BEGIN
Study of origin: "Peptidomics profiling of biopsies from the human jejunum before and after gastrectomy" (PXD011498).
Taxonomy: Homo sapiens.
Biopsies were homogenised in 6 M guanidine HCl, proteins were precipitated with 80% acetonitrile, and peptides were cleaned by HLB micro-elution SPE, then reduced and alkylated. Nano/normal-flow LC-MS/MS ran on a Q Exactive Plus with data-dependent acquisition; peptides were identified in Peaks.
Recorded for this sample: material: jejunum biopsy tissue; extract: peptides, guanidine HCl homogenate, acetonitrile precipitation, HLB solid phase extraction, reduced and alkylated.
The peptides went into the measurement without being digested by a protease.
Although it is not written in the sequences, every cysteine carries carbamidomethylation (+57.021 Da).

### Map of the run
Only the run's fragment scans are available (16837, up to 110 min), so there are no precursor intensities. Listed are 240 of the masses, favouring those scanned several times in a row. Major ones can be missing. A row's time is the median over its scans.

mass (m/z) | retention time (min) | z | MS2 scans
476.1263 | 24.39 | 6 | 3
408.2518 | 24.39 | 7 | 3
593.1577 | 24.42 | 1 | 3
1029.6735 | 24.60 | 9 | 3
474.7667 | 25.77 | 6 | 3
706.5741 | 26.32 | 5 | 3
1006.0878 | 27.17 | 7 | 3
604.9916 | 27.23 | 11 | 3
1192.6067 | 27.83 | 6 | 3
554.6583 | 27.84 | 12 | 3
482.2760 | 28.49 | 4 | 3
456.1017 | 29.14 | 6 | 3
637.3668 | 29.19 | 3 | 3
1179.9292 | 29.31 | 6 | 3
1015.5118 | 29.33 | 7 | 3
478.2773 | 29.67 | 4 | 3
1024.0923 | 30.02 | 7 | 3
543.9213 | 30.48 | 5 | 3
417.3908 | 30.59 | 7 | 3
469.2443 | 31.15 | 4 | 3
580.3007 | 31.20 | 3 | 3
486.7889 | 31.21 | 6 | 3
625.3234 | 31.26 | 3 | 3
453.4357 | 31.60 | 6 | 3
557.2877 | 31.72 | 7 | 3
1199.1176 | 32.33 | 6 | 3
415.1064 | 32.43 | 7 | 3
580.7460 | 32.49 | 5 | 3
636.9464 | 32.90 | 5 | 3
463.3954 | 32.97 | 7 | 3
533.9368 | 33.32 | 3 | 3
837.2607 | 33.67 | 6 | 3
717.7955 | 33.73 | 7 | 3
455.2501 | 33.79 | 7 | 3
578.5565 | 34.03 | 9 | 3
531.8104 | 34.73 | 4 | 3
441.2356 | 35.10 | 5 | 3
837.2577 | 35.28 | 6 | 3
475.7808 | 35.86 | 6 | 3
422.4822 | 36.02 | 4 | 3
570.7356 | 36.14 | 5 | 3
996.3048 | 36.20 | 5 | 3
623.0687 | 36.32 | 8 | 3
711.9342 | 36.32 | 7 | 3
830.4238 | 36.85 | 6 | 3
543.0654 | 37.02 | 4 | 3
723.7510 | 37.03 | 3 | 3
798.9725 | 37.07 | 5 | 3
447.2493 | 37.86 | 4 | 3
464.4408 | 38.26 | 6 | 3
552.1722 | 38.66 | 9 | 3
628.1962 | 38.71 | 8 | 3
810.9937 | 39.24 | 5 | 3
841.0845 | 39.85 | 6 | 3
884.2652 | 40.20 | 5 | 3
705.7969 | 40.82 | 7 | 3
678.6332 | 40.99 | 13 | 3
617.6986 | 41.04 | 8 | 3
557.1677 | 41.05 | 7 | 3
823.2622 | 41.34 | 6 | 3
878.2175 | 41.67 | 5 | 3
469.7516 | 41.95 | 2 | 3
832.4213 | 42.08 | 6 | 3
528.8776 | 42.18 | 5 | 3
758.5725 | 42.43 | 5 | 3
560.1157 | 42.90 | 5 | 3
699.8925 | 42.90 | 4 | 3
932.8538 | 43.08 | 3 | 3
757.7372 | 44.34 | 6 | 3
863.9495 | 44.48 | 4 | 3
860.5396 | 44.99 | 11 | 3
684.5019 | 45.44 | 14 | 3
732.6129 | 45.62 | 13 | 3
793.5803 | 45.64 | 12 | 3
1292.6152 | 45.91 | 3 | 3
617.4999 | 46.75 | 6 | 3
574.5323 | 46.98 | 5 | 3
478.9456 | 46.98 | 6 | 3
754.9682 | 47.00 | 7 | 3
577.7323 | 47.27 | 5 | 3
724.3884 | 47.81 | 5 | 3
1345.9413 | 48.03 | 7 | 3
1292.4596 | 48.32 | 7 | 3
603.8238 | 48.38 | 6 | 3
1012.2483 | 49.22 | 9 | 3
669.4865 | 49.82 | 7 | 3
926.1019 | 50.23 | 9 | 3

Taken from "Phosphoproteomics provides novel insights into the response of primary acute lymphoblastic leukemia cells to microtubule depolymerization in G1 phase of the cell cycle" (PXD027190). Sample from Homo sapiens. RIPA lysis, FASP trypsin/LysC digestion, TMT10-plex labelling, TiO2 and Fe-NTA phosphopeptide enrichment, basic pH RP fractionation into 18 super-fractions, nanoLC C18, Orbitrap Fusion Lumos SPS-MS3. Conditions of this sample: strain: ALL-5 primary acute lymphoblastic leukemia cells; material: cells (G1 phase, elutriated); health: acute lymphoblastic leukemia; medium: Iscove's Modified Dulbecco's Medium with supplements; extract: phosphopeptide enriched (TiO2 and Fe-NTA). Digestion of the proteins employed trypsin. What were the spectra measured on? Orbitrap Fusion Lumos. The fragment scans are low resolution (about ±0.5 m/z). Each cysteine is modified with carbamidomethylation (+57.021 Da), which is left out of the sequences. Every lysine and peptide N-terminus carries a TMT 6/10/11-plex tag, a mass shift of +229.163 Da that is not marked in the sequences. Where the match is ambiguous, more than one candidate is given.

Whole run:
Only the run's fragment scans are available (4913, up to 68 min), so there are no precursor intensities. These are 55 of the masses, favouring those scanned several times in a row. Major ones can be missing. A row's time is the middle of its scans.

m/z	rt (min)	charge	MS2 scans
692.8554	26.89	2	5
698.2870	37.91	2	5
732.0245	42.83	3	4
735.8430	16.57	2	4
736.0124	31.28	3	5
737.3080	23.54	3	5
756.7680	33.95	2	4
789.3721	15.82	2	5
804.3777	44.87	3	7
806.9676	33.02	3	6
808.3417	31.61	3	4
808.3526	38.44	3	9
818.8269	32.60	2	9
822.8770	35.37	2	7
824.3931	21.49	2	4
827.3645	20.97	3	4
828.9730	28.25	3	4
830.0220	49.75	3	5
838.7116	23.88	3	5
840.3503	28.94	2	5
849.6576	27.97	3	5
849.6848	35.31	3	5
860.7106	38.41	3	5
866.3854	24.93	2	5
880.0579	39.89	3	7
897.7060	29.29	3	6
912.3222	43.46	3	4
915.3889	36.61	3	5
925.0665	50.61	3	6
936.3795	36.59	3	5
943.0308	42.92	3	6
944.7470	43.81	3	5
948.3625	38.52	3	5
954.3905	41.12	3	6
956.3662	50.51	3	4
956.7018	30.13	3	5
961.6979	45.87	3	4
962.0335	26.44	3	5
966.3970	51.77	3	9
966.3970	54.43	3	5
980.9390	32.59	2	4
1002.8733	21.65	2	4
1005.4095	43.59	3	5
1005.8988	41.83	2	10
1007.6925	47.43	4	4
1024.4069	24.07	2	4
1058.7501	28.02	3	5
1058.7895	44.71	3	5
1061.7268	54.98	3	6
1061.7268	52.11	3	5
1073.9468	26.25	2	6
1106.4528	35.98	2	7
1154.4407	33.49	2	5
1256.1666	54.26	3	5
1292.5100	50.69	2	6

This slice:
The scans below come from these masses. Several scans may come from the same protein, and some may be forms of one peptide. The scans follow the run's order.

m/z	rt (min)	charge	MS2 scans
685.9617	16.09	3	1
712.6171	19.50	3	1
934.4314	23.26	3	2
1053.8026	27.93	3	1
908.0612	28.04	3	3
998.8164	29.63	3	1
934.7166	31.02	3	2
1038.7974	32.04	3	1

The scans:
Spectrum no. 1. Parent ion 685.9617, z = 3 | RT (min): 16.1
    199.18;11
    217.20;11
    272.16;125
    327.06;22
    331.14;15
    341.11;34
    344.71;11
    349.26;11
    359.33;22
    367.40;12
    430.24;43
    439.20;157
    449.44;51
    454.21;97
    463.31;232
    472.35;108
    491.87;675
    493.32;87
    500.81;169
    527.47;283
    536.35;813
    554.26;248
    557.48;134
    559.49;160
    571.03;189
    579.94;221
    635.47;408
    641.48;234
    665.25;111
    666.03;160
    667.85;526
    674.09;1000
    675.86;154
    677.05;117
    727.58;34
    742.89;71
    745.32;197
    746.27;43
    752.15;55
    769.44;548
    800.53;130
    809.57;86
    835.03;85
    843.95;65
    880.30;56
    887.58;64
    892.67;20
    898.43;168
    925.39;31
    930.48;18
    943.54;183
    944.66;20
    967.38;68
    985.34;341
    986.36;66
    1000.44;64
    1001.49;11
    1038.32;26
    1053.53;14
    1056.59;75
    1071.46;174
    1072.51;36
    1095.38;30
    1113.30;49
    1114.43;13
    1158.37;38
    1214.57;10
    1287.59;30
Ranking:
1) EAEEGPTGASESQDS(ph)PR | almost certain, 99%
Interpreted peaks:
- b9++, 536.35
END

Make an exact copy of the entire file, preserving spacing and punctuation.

Study of origin: "Peptidomics profiling of biopsies from the human jejunum before and after gastrectomy" (PXD011498).
Taxonomy: Homo sapiens.
Biopsies were homogenised in 6 M guanidine HCl, proteins were precipitated with 80% acetonitrile, and peptides were cleaned by HLB micro-elution SPE, then reduced and alkylated. Nano/normal-flow LC-MS/MS ran on a Q Exactive Plus with data-dependent acquisition; peptides were identified in Peaks.
Recorded for this sample: material: jejunum biopsy tissue; extract: peptides, guanidine HCl homogenate, acetonitrile precipitation, HLB solid phase extraction, reduced and alkylated.
The peptides went into the measurement without being digested by a protease.
Although it is not written in the sequences, every cysteine carries carbamidomethylation (+57.021 Da).

### Map of the run
Only the run's fragment scans are available (16837, up to 110 min), so there are no precursor intensities. Listed are 240 of the masses, favouring those scanned several times in a row. Major ones can be missing. A row's time is the median over its scans.

mass (m/z) | retention time (min) | z | MS2 scans
476.1263 | 24.39 | 6 | 3
408.2518 | 24.39 | 7 | 3
593.1577 | 24.42 | 1 | 3
1029.6735 | 24.60 | 9 | 3
474.7667 | 25.77 | 6 | 3
706.5741 | 26.32 | 5 | 3
1006.0878 | 27.17 | 7 | 3
604.9916 | 27.23 | 11 | 3
1192.6067 | 27.83 | 6 | 3
554.6583 | 27.84 | 12 | 3
482.2760 | 28.49 | 4 | 3
456.1017 | 29.14 | 6 | 3
637.3668 | 29.19 | 3 | 3
1179.9292 | 29.31 | 6 | 3
1015.5118 | 29.33 | 7 | 3
478.2773 | 29.67 | 4 | 3
1024.0923 | 30.02 | 7 | 3
543.9213 | 30.48 | 5 | 3
417.3908 | 30.59 | 7 | 3
469.2443 | 31.15 | 4 | 3
580.3007 | 31.20 | 3 | 3
486.7889 | 31.21 | 6 | 3
625.3234 | 31.26 | 3 | 3
453.4357 | 31.60 | 6 | 3
557.2877 | 31.72 | 7 | 3
1199.1176 | 32.33 | 6 | 3
415.1064 | 32.43 | 7 | 3
580.7460 | 32.49 | 5 | 3
636.9464 | 32.90 | 5 | 3
463.3954 | 32.97 | 7 | 3
533.9368 | 33.32 | 3 | 3
837.2607 | 33.67 | 6 | 3
717.7955 | 33.73 | 7 | 3
455.2501 | 33.79 | 7 | 3
578.5565 | 34.03 | 9 | 3
531.8104 | 34.73 | 4 | 3
441.2356 | 35.10 | 5 | 3
837.2577 | 35.28 | 6 | 3
475.7808 | 35.86 | 6 | 3
422.4822 | 36.02 | 4 | 3
570.7356 | 36.14 | 5 | 3
996.3048 | 36.20 | 5 | 3
623.0687 | 36.32 | 8 | 3
711.9342 | 36.32 | 7 | 3
830.4238 | 36.85 | 6 | 3
543.0654 | 37.02 | 4 | 3
723.7510 | 37.03 | 3 | 3
798.9725 | 37.07 | 5 | 3
447.2493 | 37.86 | 4 | 3
464.4408 | 38.26 | 6 | 3
552.1722 | 38.66 | 9 | 3
628.1962 | 38.71 | 8 | 3
810.9937 | 39.24 | 5 | 3
841.0845 | 39.85 | 6 | 3
884.2652 | 40.20 | 5 | 3
705.7969 | 40.82 | 7 | 3
678.6332 | 40.99 | 13 | 3
617.6986 | 41.04 | 8 | 3
557.1677 | 41.05 | 7 | 3
823.2622 | 41.34 | 6 | 3
878.2175 | 41.67 | 5 | 3
469.7516 | 41.95 | 2 | 3
832.4213 | 42.08 | 6 | 3
528.8776 | 42.18 | 5 | 3
758.5725 | 42.43 | 5 | 3
560.1157 | 42.90 | 5 | 3
699.8925 | 42.90 | 4 | 3
932.8538 | 43.08 | 3 | 3
757.7372 | 44.34 | 6 | 3
863.9495 | 44.48 | 4 | 3
860.5396 | 44.99 | 11 | 3
684.5019 | 45.44 | 14 | 3
732.6129 | 45.62 | 13 | 3
793.5803 | 45.64 | 12 | 3
1292.6152 | 45.91 | 3 | 3
617.4999 | 46.75 | 6 | 3
574.5323 | 46.98 | 5 | 3
478.9456 | 46.98 | 6 | 3
754.9682 | 47.00 | 7 | 3
577.7323 | 47.27 | 5 | 3
724.3884 | 47.81 | 5 | 3
1345.9413 | 48.03 | 7 | 3
1292.4596 | 48.32 | 7 | 3
603.8238 | 48.38 | 6 | 3
1012.2483 | 49.22 | 9 | 3
669.4865 | 49.82 | 7 | 3
926.1019 | 50.23 | 9 | 3

Taken from "Phosphoproteomics provides novel insights into the response of primary acute lymphoblastic leukemia cells to microtubule depolymerization in G1 phase of the cell cycle" (PXD027190). Sample from Homo sapiens. RIPA lysis, FASP trypsin/LysC digestion, TMT10-plex labelling, TiO2 and Fe-NTA phosphopeptide enrichment, basic pH RP fractionation into 18 super-fractions, nanoLC C18, Orbitrap Fusion Lumos SPS-MS3. Conditions of this sample: strain: ALL-5 primary acute lymphoblastic leukemia cells; material: cells (G1 phase, elutriated); health: acute lymphoblastic leukemia; medium: Iscove's Modified Dulbecco's Medium with supplements; extract: phosphopeptide enriched (TiO2 and Fe-NTA). Digestion of the proteins employed trypsin. What were the spectra measured on? Orbitrap Fusion Lumos. The fragment scans are low resolution (about ±0.5 m/z). Each cysteine is modified with carbamidomethylation (+57.021 Da), which is left out of the sequences. Every lysine and peptide N-terminus carries a TMT 6/10/11-plex tag, a mass shift of +229.163 Da that is not marked in the sequences. Where the match is ambiguous, more than one candidate is given.

Whole run:
Only the run's fragment scans are available (4913, up to 68 min), so there are no precursor intensities. These are 55 of the masses, favouring those scanned several times in a row. Major ones can be missing. A row's time is the middle of its scans.

m/z	rt (min)	charge	MS2 scans
692.8554	26.89	2	5
698.2870	37.91	2	5
732.0245	42.83	3	4
735.8430	16.57	2	4
736.0124	31.28	3	5
737.3080	23.54	3	5
756.7680	33.95	2	4
789.3721	15.82	2	5
804.3777	44.87	3	7
806.9676	33.02	3	6
808.3417	31.61	3	4
808.3526	38.44	3	9
818.8269	32.60	2	9
822.8770	35.37	2	7
824.3931	21.49	2	4
827.3645	20.97	3	4
828.9730	28.25	3	4
830.0220	49.75	3	5
838.7116	23.88	3	5
840.3503	28.94	2	5
849.6576	27.97	3	5
849.6848	35.31	3	5
860.7106	38.41	3	5
866.3854	24.93	2	5
880.0579	39.89	3	7
897.7060	29.29	3	6
912.3222	43.46	3	4
915.3889	36.61	3	5
925.0665	50.61	3	6
936.3795	36.59	3	5
943.0308	42.92	3	6
944.7470	43.81	3	5
948.3625	38.52	3	5
954.3905	41.12	3	6
956.3662	50.51	3	4
956.7018	30.13	3	5
961.6979	45.87	3	4
962.0335	26.44	3	5
966.3970	51.77	3	9
966.3970	54.43	3	5
980.9390	32.59	2	4
1002.8733	21.65	2	4
1005.4095	43.59	3	5
1005.8988	41.83	2	10
1007.6925	47.43	4	4
1024.4069	24.07	2	4
1058.7501	28.02	3	5
1058.7895	44.71	3	5
1061.7268	54.98	3	6
1061.7268	52.11	3	5
1073.9468	26.25	2	6
1106.4528	35.98	2	7
1154.4407	33.49	2	5
1256.1666	54.26	3	5
1292.5100	50.69	2	6

This slice:
The scans below come from these masses. Several scans may come from the same protein, and some may be forms of one peptide. The scans follow the run's order.

m/z	rt (min)	charge	MS2 scans
685.9617	16.09	3	1
712.6171	19.50	3	1
934.4314	23.26	3	2
1053.8026	27.93	3	1
908.0612	28.04	3	3
998.8164	29.63	3	1
934.7166	31.02	3	2
1038.7974	32.04	3	1

The scans:
Spectrum no. 1. Parent ion 685.9617, z = 3 | RT (min): 16.1
    199.18;11
    217.20;11
    272.16;125
    327.06;22
    331.14;15
    341.11;34
    344.71;11
    349.26;11
    359.33;22
    367.40;12
    430.24;43
    439.20;157
    449.44;51
    454.21;97
    463.31;232
    472.35;108
    491.87;675
    493.32;87
    500.81;169
    527.47;283
    536.35;813
    554.26;248
    557.48;134
    559.49;160
    571.03;189
    579.94;221
    635.47;408
    641.48;234
    665.25;111
    666.03;160
    667.85;526
    674.09;1000
    675.86;154
    677.05;117
    727.58;34
    742.89;71
    745.32;197
    746.27;43
    752.15;55
    769.44;548
    800.53;130
    809.57;86
    835.03;85
    843.95;65
    880.30;56
    887.58;64
    892.67;20
    898.43;168
    925.39;31
    930.48;18
    943.54;183
    944.66;20
    967.38;68
    985.34;341
    986.36;66
    1000.44;64
    1001.49;11
    1038.32;26
    1053.53;14
    1056.59;75
    1071.46;174
    1072.51;36
    1095.38;30
    1113.30;49
    1114.43;13
    1158.37;38
    1214.57;10
    1287.59;30
Ranking:
1) EAEEGPTGASESQDS(ph)PR | almost certain, 99%
Interpreted peaks:
- b9++, 536.35